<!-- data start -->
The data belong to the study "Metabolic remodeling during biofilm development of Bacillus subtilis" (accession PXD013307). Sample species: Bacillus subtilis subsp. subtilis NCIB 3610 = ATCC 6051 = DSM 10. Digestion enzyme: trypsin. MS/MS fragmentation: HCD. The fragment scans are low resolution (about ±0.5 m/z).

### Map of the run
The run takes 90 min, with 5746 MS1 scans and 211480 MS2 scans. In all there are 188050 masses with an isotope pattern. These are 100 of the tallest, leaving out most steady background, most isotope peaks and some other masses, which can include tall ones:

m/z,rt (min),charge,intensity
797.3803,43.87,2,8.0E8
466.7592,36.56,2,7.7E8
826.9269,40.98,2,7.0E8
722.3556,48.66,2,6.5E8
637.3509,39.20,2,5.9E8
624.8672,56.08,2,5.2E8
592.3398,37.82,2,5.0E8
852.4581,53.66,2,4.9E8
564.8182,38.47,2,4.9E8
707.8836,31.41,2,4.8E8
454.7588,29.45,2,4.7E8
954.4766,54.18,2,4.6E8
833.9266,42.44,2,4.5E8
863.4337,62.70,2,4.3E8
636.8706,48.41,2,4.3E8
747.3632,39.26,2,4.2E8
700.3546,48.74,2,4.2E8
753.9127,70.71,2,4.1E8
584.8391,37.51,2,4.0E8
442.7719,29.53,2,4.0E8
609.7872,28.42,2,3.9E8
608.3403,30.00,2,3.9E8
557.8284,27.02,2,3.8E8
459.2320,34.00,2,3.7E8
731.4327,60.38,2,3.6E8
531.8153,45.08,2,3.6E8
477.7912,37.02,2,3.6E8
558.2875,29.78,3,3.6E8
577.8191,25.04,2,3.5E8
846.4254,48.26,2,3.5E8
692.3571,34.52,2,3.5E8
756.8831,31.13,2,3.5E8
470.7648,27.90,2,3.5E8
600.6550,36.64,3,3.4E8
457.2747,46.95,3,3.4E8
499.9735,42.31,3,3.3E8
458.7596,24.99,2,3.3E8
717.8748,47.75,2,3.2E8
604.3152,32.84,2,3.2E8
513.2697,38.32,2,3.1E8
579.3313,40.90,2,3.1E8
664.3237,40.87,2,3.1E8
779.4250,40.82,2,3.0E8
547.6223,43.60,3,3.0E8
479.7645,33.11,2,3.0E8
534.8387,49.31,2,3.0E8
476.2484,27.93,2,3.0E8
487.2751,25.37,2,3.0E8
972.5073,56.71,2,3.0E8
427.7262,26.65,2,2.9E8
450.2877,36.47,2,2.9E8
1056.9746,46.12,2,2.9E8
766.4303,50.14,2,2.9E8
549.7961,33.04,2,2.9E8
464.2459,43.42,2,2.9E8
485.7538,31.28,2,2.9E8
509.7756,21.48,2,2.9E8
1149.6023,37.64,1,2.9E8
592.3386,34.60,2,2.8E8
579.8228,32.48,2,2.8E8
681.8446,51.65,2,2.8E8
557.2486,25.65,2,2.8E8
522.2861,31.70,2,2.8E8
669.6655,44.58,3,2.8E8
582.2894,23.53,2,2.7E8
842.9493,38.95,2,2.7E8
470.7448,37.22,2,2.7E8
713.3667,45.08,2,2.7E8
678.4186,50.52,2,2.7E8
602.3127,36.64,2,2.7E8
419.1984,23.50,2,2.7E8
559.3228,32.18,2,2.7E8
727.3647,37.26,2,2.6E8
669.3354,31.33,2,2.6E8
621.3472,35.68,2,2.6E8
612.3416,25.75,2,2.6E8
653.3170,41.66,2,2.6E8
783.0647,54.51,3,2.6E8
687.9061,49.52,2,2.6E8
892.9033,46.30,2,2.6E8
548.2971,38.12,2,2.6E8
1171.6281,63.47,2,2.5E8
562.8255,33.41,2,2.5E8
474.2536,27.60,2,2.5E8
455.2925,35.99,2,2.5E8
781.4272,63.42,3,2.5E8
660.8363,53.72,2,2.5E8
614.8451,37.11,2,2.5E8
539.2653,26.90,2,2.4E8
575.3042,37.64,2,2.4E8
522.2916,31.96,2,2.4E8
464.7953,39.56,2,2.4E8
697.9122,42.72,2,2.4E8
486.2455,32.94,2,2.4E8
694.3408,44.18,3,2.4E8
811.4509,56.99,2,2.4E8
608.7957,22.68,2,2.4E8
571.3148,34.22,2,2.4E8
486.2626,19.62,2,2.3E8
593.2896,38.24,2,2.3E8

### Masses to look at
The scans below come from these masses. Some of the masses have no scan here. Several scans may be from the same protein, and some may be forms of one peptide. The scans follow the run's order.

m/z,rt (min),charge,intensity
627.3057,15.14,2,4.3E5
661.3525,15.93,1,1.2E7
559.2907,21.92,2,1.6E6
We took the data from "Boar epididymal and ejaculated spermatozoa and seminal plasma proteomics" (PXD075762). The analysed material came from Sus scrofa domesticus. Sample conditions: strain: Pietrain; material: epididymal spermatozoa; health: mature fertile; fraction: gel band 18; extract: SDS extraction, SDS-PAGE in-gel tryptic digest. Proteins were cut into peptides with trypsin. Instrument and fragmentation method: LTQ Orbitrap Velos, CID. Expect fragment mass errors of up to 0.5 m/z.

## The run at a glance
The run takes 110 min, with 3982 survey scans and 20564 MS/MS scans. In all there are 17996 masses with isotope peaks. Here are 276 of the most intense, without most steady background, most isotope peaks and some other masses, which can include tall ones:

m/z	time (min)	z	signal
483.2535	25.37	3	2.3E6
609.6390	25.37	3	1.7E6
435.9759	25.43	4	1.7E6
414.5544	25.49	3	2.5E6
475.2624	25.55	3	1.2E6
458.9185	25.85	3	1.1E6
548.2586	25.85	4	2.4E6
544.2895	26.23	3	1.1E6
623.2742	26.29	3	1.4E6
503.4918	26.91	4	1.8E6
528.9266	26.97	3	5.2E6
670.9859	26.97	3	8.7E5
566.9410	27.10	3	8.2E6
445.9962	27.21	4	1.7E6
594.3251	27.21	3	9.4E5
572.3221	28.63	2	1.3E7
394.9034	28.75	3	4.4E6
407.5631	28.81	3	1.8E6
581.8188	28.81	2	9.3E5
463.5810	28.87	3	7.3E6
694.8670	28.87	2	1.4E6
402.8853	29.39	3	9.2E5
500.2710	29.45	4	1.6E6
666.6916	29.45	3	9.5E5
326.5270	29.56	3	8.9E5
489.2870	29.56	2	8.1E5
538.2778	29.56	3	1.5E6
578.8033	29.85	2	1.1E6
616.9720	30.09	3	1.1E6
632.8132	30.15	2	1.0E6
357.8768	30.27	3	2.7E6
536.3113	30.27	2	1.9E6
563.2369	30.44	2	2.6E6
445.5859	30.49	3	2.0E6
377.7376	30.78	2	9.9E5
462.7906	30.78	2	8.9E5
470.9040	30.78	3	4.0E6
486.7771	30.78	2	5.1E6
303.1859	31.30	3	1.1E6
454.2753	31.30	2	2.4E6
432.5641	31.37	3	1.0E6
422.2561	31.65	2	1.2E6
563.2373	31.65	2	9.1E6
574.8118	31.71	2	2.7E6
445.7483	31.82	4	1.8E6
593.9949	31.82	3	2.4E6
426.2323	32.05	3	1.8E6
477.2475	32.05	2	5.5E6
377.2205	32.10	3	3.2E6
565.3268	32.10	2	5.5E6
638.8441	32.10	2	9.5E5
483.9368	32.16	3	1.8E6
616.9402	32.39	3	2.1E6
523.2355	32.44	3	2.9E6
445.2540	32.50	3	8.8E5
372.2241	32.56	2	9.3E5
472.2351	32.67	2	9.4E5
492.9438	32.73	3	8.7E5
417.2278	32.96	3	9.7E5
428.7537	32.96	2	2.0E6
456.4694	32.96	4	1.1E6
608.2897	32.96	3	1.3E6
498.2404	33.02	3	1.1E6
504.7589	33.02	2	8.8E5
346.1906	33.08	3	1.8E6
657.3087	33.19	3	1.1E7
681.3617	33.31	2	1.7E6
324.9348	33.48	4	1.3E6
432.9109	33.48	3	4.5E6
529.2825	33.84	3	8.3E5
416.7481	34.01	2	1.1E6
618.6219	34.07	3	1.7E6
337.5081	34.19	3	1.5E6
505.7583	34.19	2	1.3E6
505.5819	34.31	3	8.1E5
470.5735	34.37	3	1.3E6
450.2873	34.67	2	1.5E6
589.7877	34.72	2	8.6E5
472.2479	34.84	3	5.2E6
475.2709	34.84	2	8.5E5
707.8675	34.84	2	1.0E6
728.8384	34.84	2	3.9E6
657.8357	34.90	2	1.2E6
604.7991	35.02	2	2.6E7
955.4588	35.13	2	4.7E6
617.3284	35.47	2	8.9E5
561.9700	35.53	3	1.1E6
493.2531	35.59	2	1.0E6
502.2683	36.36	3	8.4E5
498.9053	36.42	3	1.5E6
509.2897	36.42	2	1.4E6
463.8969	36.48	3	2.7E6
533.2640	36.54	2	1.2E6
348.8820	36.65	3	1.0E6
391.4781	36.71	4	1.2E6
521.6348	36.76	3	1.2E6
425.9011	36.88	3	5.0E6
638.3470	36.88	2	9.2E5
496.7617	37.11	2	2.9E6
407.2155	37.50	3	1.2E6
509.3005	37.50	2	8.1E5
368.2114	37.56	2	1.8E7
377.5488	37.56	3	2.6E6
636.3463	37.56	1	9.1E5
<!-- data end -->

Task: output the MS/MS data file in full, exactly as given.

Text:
The data belong to the study "Metabolic remodeling during biofilm development of Bacillus subtilis" (accession PXD013307). Sample species: Bacillus subtilis subsp. subtilis NCIB 3610 = ATCC 6051 = DSM 10. Digestion enzyme: trypsin. MS/MS fragmentation: HCD. The fragment scans are low resolution (about ±0.5 m/z).

### Map of the run
The run takes 90 min, with 5746 MS1 scans and 211480 MS2 scans. In all there are 188050 masses with an isotope pattern. These are 100 of the tallest, leaving out most steady background, most isotope peaks and some other masses, which can include tall ones:

m/z,rt (min),charge,intensity
797.3803,43.87,2,8.0E8
466.7592,36.56,2,7.7E8
826.9269,40.98,2,7.0E8
722.3556,48.66,2,6.5E8
637.3509,39.20,2,5.9E8
624.8672,56.08,2,5.2E8
592.3398,37.82,2,5.0E8
852.4581,53.66,2,4.9E8
564.8182,38.47,2,4.9E8
707.8836,31.41,2,4.8E8
454.7588,29.45,2,4.7E8
954.4766,54.18,2,4.6E8
833.9266,42.44,2,4.5E8
863.4337,62.70,2,4.3E8
636.8706,48.41,2,4.3E8
747.3632,39.26,2,4.2E8
700.3546,48.74,2,4.2E8
753.9127,70.71,2,4.1E8
584.8391,37.51,2,4.0E8
442.7719,29.53,2,4.0E8
609.7872,28.42,2,3.9E8
608.3403,30.00,2,3.9E8
557.8284,27.02,2,3.8E8
459.2320,34.00,2,3.7E8
731.4327,60.38,2,3.6E8
531.8153,45.08,2,3.6E8
477.7912,37.02,2,3.6E8
558.2875,29.78,3,3.6E8
577.8191,25.04,2,3.5E8
846.4254,48.26,2,3.5E8
692.3571,34.52,2,3.5E8
756.8831,31.13,2,3.5E8
470.7648,27.90,2,3.5E8
600.6550,36.64,3,3.4E8
457.2747,46.95,3,3.4E8
499.9735,42.31,3,3.3E8
458.7596,24.99,2,3.3E8
717.8748,47.75,2,3.2E8
604.3152,32.84,2,3.2E8
513.2697,38.32,2,3.1E8
579.3313,40.90,2,3.1E8
664.3237,40.87,2,3.1E8
779.4250,40.82,2,3.0E8
547.6223,43.60,3,3.0E8
479.7645,33.11,2,3.0E8
534.8387,49.31,2,3.0E8
476.2484,27.93,2,3.0E8
487.2751,25.37,2,3.0E8
972.5073,56.71,2,3.0E8
427.7262,26.65,2,2.9E8
450.2877,36.47,2,2.9E8
1056.9746,46.12,2,2.9E8
766.4303,50.14,2,2.9E8
549.7961,33.04,2,2.9E8
464.2459,43.42,2,2.9E8
485.7538,31.28,2,2.9E8
509.7756,21.48,2,2.9E8
1149.6023,37.64,1,2.9E8
592.3386,34.60,2,2.8E8
579.8228,32.48,2,2.8E8
681.8446,51.65,2,2.8E8
557.2486,25.65,2,2.8E8
522.2861,31.70,2,2.8E8
669.6655,44.58,3,2.8E8
582.2894,23.53,2,2.7E8
842.9493,38.95,2,2.7E8
470.7448,37.22,2,2.7E8
713.3667,45.08,2,2.7E8
678.4186,50.52,2,2.7E8
602.3127,36.64,2,2.7E8
419.1984,23.50,2,2.7E8
559.3228,32.18,2,2.7E8
727.3647,37.26,2,2.6E8
669.3354,31.33,2,2.6E8
621.3472,35.68,2,2.6E8
612.3416,25.75,2,2.6E8
653.3170,41.66,2,2.6E8
783.0647,54.51,3,2.6E8
687.9061,49.52,2,2.6E8
892.9033,46.30,2,2.6E8
548.2971,38.12,2,2.6E8
1171.6281,63.47,2,2.5E8
562.8255,33.41,2,2.5E8
474.2536,27.60,2,2.5E8
455.2925,35.99,2,2.5E8
781.4272,63.42,3,2.5E8
660.8363,53.72,2,2.5E8
614.8451,37.11,2,2.5E8
539.2653,26.90,2,2.4E8
575.3042,37.64,2,2.4E8
522.2916,31.96,2,2.4E8
464.7953,39.56,2,2.4E8
697.9122,42.72,2,2.4E8
486.2455,32.94,2,2.4E8
694.3408,44.18,3,2.4E8
811.4509,56.99,2,2.4E8
608.7957,22.68,2,2.4E8
571.3148,34.22,2,2.4E8
486.2626,19.62,2,2.3E8
593.2896,38.24,2,2.3E8

### Masses to look at
The scans below come from these masses. Some of the masses have no scan here. Several scans may be from the same protein, and some may be forms of one peptide. The scans follow the run's order.

m/z,rt (min),charge,intensity
627.3057,15.14,2,4.3E5
661.3525,15.93,1,1.2E7
559.2907,21.92,2,1.6E6
We took the data from "Boar epididymal and ejaculated spermatozoa and seminal plasma proteomics" (PXD075762). The analysed material came from Sus scrofa domesticus. Sample conditions: strain: Pietrain; material: epididymal spermatozoa; health: mature fertile; fraction: gel band 18; extract: SDS extraction, SDS-PAGE in-gel tryptic digest. Proteins were cut into peptides with trypsin. Instrument and fragmentation method: LTQ Orbitrap Velos, CID. Expect fragment mass errors of up to 0.5 m/z.

## The run at a glance
The run takes 110 min, with 3982 survey scans and 20564 MS/MS scans. In all there are 17996 masses with isotope peaks. Here are 276 of the most intense, without most steady background, most isotope peaks and some other masses, which can include tall ones:

m/z	time (min)	z	signal
483.2535	25.37	3	2.3E6
609.6390	25.37	3	1.7E6
435.9759	25.43	4	1.7E6
414.5544	25.49	3	2.5E6
475.2624	25.55	3	1.2E6
458.9185	25.85	3	1.1E6
548.2586	25.85	4	2.4E6
544.2895	26.23	3	1.1E6
623.2742	26.29	3	1.4E6
503.4918	26.91	4	1.8E6
528.9266	26.97	3	5.2E6
670.9859	26.97	3	8.7E5
566.9410	27.10	3	8.2E6
445.9962	27.21	4	1.7E6
594.3251	27.21	3	9.4E5
572.3221	28.63	2	1.3E7
394.9034	28.75	3	4.4E6
407.5631	28.81	3	1.8E6
581.8188	28.81	2	9.3E5
463.5810	28.87	3	7.3E6
694.8670	28.87	2	1.4E6
402.8853	29.39	3	9.2E5
500.2710	29.45	4	1.6E6
666.6916	29.45	3	9.5E5
326.5270	29.56	3	8.9E5
489.2870	29.56	2	8.1E5
538.2778	29.56	3	1.5E6
578.8033	29.85	2	1.1E6
616.9720	30.09	3	1.1E6
632.8132	30.15	2	1.0E6
357.8768	30.27	3	2.7E6
536.3113	30.27	2	1.9E6
563.2369	30.44	2	2.6E6
445.5859	30.49	3	2.0E6
377.7376	30.78	2	9.9E5
462.7906	30.78	2	8.9E5
470.9040	30.78	3	4.0E6
486.7771	30.78	2	5.1E6
303.1859	31.30	3	1.1E6
454.2753	31.30	2	2.4E6
432.5641	31.37	3	1.0E6
422.2561	31.65	2	1.2E6
563.2373	31.65	2	9.1E6
574.8118	31.71	2	2.7E6
445.7483	31.82	4	1.8E6
593.9949	31.82	3	2.4E6
426.2323	32.05	3	1.8E6
477.2475	32.05	2	5.5E6
377.2205	32.10	3	3.2E6
565.3268	32.10	2	5.5E6
638.8441	32.10	2	9.5E5
483.9368	32.16	3	1.8E6
616.9402	32.39	3	2.1E6
523.2355	32.44	3	2.9E6
445.2540	32.50	3	8.8E5
372.2241	32.56	2	9.3E5
472.2351	32.67	2	9.4E5
492.9438	32.73	3	8.7E5
417.2278	32.96	3	9.7E5
428.7537	32.96	2	2.0E6
456.4694	32.96	4	1.1E6
608.2897	32.96	3	1.3E6
498.2404	33.02	3	1.1E6
504.7589	33.02	2	8.8E5
346.1906	33.08	3	1.8E6
657.3087	33.19	3	1.1E7
681.3617	33.31	2	1.7E6
324.9348	33.48	4	1.3E6
432.9109	33.48	3	4.5E6
529.2825	33.84	3	8.3E5
416.7481	34.01	2	1.1E6
618.6219	34.07	3	1.7E6
337.5081	34.19	3	1.5E6
505.7583	34.19	2	1.3E6
505.5819	34.31	3	8.1E5
470.5735	34.37	3	1.3E6
450.2873	34.67	2	1.5E6
589.7877	34.72	2	8.6E5
472.2479	34.84	3	5.2E6
475.2709	34.84	2	8.5E5
707.8675	34.84	2	1.0E6
728.8384	34.84	2	3.9E6
657.8357	34.90	2	1.2E6
604.7991	35.02	2	2.6E7
955.4588	35.13	2	4.7E6
617.3284	35.47	2	8.9E5
561.9700	35.53	3	1.1E6
493.2531	35.59	2	1.0E6
502.2683	36.36	3	8.4E5
498.9053	36.42	3	1.5E6
509.2897	36.42	2	1.4E6
463.8969	36.48	3	2.7E6
533.2640	36.54	2	1.2E6
348.8820	36.65	3	1.0E6
391.4781	36.71	4	1.2E6
521.6348	36.76	3	1.2E6
425.9011	36.88	3	5.0E6
638.3470	36.88	2	9.2E5
496.7617	37.11	2	2.9E6
407.2155	37.50	3	1.2E6
509.3005	37.50	2	8.1E5
368.2114	37.56	2	1.8E7
377.5488	37.56	3	2.6E6
636.3463	37.56	1	9.1E5